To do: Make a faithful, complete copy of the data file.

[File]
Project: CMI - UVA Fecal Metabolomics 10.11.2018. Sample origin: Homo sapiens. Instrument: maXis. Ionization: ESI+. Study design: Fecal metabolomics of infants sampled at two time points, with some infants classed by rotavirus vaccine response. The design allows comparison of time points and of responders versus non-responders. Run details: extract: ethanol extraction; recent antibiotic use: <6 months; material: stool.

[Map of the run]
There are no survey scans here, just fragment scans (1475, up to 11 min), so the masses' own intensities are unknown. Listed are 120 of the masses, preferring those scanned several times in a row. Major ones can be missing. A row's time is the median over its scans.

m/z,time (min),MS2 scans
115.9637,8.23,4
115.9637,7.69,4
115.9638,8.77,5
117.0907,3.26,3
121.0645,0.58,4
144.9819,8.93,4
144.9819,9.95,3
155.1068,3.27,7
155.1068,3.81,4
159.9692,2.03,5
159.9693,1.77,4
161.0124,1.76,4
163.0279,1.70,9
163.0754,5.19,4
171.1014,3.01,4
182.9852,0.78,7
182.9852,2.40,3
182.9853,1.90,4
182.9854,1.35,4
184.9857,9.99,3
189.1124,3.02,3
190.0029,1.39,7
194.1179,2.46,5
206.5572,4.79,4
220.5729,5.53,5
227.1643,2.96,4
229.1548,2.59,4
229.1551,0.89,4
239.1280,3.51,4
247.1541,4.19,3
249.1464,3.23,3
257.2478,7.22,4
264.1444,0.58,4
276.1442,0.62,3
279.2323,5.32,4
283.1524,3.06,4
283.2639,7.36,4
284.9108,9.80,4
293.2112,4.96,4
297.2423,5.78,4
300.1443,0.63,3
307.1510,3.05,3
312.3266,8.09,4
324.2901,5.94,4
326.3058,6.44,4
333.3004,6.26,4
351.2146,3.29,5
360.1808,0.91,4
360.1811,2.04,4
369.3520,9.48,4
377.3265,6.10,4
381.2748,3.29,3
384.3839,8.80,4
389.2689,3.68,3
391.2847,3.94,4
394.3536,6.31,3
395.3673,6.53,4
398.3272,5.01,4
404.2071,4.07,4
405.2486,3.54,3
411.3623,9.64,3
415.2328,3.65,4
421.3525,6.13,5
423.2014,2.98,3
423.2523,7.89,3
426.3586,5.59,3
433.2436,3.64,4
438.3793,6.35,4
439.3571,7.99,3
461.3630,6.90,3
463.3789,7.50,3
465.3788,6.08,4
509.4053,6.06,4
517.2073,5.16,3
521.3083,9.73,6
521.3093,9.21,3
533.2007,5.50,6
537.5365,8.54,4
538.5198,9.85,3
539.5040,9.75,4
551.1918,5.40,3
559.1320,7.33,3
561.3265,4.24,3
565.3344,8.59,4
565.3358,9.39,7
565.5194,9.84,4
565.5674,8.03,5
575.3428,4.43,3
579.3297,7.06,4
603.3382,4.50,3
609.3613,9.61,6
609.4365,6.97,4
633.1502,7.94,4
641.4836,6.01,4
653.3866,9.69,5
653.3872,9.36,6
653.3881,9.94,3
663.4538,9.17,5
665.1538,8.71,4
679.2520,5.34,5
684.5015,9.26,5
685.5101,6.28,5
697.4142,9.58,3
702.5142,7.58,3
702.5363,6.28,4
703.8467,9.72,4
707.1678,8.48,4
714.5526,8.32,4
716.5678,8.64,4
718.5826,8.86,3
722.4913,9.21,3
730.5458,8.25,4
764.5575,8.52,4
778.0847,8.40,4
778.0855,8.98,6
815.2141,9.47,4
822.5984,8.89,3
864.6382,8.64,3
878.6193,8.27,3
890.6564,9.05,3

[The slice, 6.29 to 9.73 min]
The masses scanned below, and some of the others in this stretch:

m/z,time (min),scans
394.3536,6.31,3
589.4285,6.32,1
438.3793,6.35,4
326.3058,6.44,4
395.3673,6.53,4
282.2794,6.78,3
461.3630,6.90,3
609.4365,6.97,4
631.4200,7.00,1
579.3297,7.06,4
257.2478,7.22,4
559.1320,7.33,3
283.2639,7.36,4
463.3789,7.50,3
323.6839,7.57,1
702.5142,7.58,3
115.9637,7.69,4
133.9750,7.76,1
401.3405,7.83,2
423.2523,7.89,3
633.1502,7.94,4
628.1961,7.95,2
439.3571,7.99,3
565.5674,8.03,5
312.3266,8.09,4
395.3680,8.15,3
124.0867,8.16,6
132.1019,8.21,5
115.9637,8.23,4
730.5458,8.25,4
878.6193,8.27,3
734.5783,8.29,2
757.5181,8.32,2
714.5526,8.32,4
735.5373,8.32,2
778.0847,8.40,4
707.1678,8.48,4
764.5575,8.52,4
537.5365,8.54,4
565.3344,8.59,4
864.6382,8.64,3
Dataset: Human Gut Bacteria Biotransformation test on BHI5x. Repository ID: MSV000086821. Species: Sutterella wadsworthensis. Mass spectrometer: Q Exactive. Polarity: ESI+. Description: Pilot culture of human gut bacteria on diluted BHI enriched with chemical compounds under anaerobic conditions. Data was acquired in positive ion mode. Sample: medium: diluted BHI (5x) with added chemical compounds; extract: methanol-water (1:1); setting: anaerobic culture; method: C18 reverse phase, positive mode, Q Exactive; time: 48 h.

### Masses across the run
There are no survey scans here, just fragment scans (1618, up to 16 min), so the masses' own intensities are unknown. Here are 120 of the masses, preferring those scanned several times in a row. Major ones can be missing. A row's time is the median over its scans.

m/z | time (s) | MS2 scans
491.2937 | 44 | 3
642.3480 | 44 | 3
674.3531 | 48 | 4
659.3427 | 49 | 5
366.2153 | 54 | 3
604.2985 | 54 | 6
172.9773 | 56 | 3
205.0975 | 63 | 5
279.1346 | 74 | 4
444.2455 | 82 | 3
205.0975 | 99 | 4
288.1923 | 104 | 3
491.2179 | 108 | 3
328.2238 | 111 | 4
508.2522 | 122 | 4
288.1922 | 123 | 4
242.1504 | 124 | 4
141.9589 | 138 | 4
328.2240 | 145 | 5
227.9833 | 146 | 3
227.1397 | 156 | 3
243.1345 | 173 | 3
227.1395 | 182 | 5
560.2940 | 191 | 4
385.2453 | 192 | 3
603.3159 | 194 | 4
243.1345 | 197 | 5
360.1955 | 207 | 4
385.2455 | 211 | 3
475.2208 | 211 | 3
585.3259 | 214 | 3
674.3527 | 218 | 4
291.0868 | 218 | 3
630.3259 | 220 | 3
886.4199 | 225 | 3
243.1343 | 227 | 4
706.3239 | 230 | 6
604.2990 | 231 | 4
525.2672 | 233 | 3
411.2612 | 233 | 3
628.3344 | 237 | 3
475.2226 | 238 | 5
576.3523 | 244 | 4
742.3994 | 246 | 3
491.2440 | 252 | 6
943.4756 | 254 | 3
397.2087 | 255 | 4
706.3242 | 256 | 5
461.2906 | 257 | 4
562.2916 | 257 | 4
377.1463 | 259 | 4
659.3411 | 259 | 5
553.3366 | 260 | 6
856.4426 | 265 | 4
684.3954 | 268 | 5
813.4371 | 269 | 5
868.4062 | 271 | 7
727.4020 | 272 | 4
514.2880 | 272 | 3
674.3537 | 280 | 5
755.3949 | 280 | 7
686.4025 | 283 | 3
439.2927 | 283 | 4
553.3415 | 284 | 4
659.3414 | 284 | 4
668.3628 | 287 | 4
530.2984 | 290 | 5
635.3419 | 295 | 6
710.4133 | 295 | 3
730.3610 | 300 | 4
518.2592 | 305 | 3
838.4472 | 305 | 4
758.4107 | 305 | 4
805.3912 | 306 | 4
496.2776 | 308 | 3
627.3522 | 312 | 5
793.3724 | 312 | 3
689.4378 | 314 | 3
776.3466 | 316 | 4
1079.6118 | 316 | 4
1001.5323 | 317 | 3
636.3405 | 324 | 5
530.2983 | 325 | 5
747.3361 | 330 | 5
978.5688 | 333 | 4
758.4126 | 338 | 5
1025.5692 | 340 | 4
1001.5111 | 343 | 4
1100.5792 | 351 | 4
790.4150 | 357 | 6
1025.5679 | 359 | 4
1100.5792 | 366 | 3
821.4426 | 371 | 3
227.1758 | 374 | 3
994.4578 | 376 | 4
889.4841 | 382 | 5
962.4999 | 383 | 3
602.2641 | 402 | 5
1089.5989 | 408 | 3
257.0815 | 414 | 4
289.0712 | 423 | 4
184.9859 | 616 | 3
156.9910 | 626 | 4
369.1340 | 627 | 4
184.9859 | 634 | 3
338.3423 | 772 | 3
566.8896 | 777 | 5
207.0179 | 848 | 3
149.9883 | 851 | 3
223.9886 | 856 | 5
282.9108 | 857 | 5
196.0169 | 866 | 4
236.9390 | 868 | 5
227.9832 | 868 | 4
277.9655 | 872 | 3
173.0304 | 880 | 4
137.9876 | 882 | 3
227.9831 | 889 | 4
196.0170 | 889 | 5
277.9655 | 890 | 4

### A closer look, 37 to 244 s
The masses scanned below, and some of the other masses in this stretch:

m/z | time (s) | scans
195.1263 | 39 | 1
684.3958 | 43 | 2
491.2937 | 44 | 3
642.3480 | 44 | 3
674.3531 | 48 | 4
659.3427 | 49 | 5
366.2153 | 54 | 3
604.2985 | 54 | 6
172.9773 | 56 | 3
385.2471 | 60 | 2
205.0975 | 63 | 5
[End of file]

Project: CMI - UVA Fecal Metabolomics 10.11.2018. Sample origin: Homo sapiens. Instrument: maXis. Ionization: ESI+. Study design: Fecal metabolomics of infants sampled at two time points, with some infants classed by rotavirus vaccine response. The design allows comparison of time points and of responders versus non-responders. Run details: extract: ethanol extraction; recent antibiotic use: <6 months; material: stool.

[Map of the run]
There are no survey scans here, just fragment scans (1475, up to 11 min), so the masses' own intensities are unknown. Listed are 120 of the masses, preferring those scanned several times in a row. Major ones can be missing. A row's time is the median over its scans.

m/z,time (min),MS2 scans
115.9637,8.23,4
115.9637,7.69,4
115.9638,8.77,5
117.0907,3.26,3
121.0645,0.58,4
144.9819,8.93,4
144.9819,9.95,3
155.1068,3.27,7
155.1068,3.81,4
159.9692,2.03,5
159.9693,1.77,4
161.0124,1.76,4
163.0279,1.70,9
163.0754,5.19,4
171.1014,3.01,4
182.9852,0.78,7
182.9852,2.40,3
182.9853,1.90,4
182.9854,1.35,4
184.9857,9.99,3
189.1124,3.02,3
190.0029,1.39,7
194.1179,2.46,5
206.5572,4.79,4
220.5729,5.53,5
227.1643,2.96,4
229.1548,2.59,4
229.1551,0.89,4
239.1280,3.51,4
247.1541,4.19,3
249.1464,3.23,3
257.2478,7.22,4
264.1444,0.58,4
276.1442,0.62,3
279.2323,5.32,4
283.1524,3.06,4
283.2639,7.36,4
284.9108,9.80,4
293.2112,4.96,4
297.2423,5.78,4
300.1443,0.63,3
307.1510,3.05,3
312.3266,8.09,4
324.2901,5.94,4
326.3058,6.44,4
333.3004,6.26,4
351.2146,3.29,5
360.1808,0.91,4
360.1811,2.04,4
369.3520,9.48,4
377.3265,6.10,4
381.2748,3.29,3
384.3839,8.80,4
389.2689,3.68,3
391.2847,3.94,4
394.3536,6.31,3
395.3673,6.53,4
398.3272,5.01,4
404.2071,4.07,4
405.2486,3.54,3
411.3623,9.64,3
415.2328,3.65,4
421.3525,6.13,5
423.2014,2.98,3
423.2523,7.89,3
426.3586,5.59,3
433.2436,3.64,4
438.3793,6.35,4
439.3571,7.99,3
461.3630,6.90,3
463.3789,7.50,3
465.3788,6.08,4
509.4053,6.06,4
517.2073,5.16,3
521.3083,9.73,6
521.3093,9.21,3
533.2007,5.50,6
537.5365,8.54,4
538.5198,9.85,3
539.5040,9.75,4
551.1918,5.40,3
559.1320,7.33,3
561.3265,4.24,3
565.3344,8.59,4
565.3358,9.39,7
565.5194,9.84,4
565.5674,8.03,5
575.3428,4.43,3
579.3297,7.06,4
603.3382,4.50,3
609.3613,9.61,6
609.4365,6.97,4
633.1502,7.94,4
641.4836,6.01,4
653.3866,9.69,5
653.3872,9.36,6
653.3881,9.94,3
663.4538,9.17,5
665.1538,8.71,4
679.2520,5.34,5
684.5015,9.26,5
685.5101,6.28,5
697.4142,9.58,3
702.5142,7.58,3
702.5363,6.28,4
703.8467,9.72,4
707.1678,8.48,4
714.5526,8.32,4
716.5678,8.64,4
718.5826,8.86,3
722.4913,9.21,3
730.5458,8.25,4
764.5575,8.52,4
778.0847,8.40,4
778.0855,8.98,6
815.2141,9.47,4
822.5984,8.89,3
864.6382,8.64,3
878.6193,8.27,3
890.6564,9.05,3

[The slice, 6.29 to 9.73 min]
The masses scanned below, and some of the others in this stretch:

m/z,time (min),scans
394.3536,6.31,3
589.4285,6.32,1
438.3793,6.35,4
326.3058,6.44,4
395.3673,6.53,4
282.2794,6.78,3
461.3630,6.90,3
609.4365,6.97,4
631.4200,7.00,1
579.3297,7.06,4
257.2478,7.22,4
559.1320,7.33,3
283.2639,7.36,4
463.3789,7.50,3
323.6839,7.57,1
702.5142,7.58,3
115.9637,7.69,4
133.9750,7.76,1
401.3405,7.83,2
423.2523,7.89,3
633.1502,7.94,4
628.1961,7.95,2
439.3571,7.99,3
565.5674,8.03,5
312.3266,8.09,4
395.3680,8.15,3
124.0867,8.16,6
132.1019,8.21,5
115.9637,8.23,4
730.5458,8.25,4
878.6193,8.27,3
734.5783,8.29,2
757.5181,8.32,2
714.5526,8.32,4
735.5373,8.32,2
778.0847,8.40,4
707.1678,8.48,4
764.5575,8.52,4
537.5365,8.54,4
565.3344,8.59,4
864.6382,8.64,3
Dataset: Human Gut Bacteria Biotransformation test on BHI5x. Repository ID: MSV000086821. Species: Sutterella wadsworthensis. Mass spectrometer: Q Exactive. Polarity: ESI+. Description: Pilot culture of human gut bacteria on diluted BHI enriched with chemical compounds under anaerobic conditions. Data was acquired in positive ion mode. Sample: medium: diluted BHI (5x) with added chemical compounds; extract: methanol-water (1:1); setting: anaerobic culture; method: C18 reverse phase, positive mode, Q Exactive; time: 48 h.

### Masses across the run
There are no survey scans here, just fragment scans (1618, up to 16 min), so the masses' own intensities are unknown. Here are 120 of the masses, preferring those scanned several times in a row. Major ones can be missing. A row's time is the median over its scans.

m/z | time (s) | MS2 scans
491.2937 | 44 | 3
642.3480 | 44 | 3
674.3531 | 48 | 4
659.3427 | 49 | 5
366.2153 | 54 | 3
604.2985 | 54 | 6
172.9773 | 56 | 3
205.0975 | 63 | 5
279.1346 | 74 | 4
444.2455 | 82 | 3
205.0975 | 99 | 4
288.1923 | 104 | 3
491.2179 | 108 | 3
328.2238 | 111 | 4
508.2522 | 122 | 4
288.1922 | 123 | 4
242.1504 | 124 | 4
141.9589 | 138 | 4
328.2240 | 145 | 5
227.9833 | 146 | 3
227.1397 | 156 | 3
243.1345 | 173 | 3
227.1395 | 182 | 5
560.2940 | 191 | 4
385.2453 | 192 | 3
603.3159 | 194 | 4
243.1345 | 197 | 5
360.1955 | 207 | 4
385.2455 | 211 | 3
475.2208 | 211 | 3
585.3259 | 214 | 3
674.3527 | 218 | 4
291.0868 | 218 | 3
630.3259 | 220 | 3
886.4199 | 225 | 3
243.1343 | 227 | 4
706.3239 | 230 | 6
604.2990 | 231 | 4
525.2672 | 233 | 3
411.2612 | 233 | 3
628.3344 | 237 | 3
475.2226 | 238 | 5
576.3523 | 244 | 4
742.3994 | 246 | 3
491.2440 | 252 | 6
943.4756 | 254 | 3
397.2087 | 255 | 4
706.3242 | 256 | 5
461.2906 | 257 | 4
562.2916 | 257 | 4
377.1463 | 259 | 4
659.3411 | 259 | 5
553.3366 | 260 | 6
856.4426 | 265 | 4
684.3954 | 268 | 5
813.4371 | 269 | 5
868.4062 | 271 | 7
727.4020 | 272 | 4
514.2880 | 272 | 3
674.3537 | 280 | 5
755.3949 | 280 | 7
686.4025 | 283 | 3
439.2927 | 283 | 4
553.3415 | 284 | 4
659.3414 | 284 | 4
668.3628 | 287 | 4
530.2984 | 290 | 5
635.3419 | 295 | 6
710.4133 | 295 | 3
730.3610 | 300 | 4
518.2592 | 305 | 3
838.4472 | 305 | 4
758.4107 | 305 | 4
805.3912 | 306 | 4
496.2776 | 308 | 3
627.3522 | 312 | 5
793.3724 | 312 | 3
689.4378 | 314 | 3
776.3466 | 316 | 4
1079.6118 | 316 | 4
1001.5323 | 317 | 3
636.3405 | 324 | 5
530.2983 | 325 | 5
747.3361 | 330 | 5
978.5688 | 333 | 4
758.4126 | 338 | 5
1025.5692 | 340 | 4
1001.5111 | 343 | 4
1100.5792 | 351 | 4
790.4150 | 357 | 6
1025.5679 | 359 | 4
1100.5792 | 366 | 3
821.4426 | 371 | 3
227.1758 | 374 | 3
994.4578 | 376 | 4
889.4841 | 382 | 5
962.4999 | 383 | 3
602.2641 | 402 | 5
1089.5989 | 408 | 3
257.0815 | 414 | 4
289.0712 | 423 | 4
184.9859 | 616 | 3
156.9910 | 626 | 4
369.1340 | 627 | 4
184.9859 | 634 | 3
338.3423 | 772 | 3
566.8896 | 777 | 5
207.0179 | 848 | 3
149.9883 | 851 | 3
223.9886 | 856 | 5
282.9108 | 857 | 5
196.0169 | 866 | 4
236.9390 | 868 | 5
227.9832 | 868 | 4
277.9655 | 872 | 3
173.0304 | 880 | 4
137.9876 | 882 | 3
227.9831 | 889 | 4
196.0170 | 889 | 5
277.9655 | 890 | 4

### A closer look, 37 to 244 s
The masses scanned below, and some of the other masses in this stretch:

m/z | time (s) | scans
195.1263 | 39 | 1
684.3958 | 43 | 2
491.2937 | 44 | 3
642.3480 | 44 | 3
674.3531 | 48 | 4
659.3427 | 49 | 5
366.2153 | 54 | 3
604.2985 | 54 | 6
172.9773 | 56 | 3
385.2471 | 60 | 2
205.0975 | 63 | 5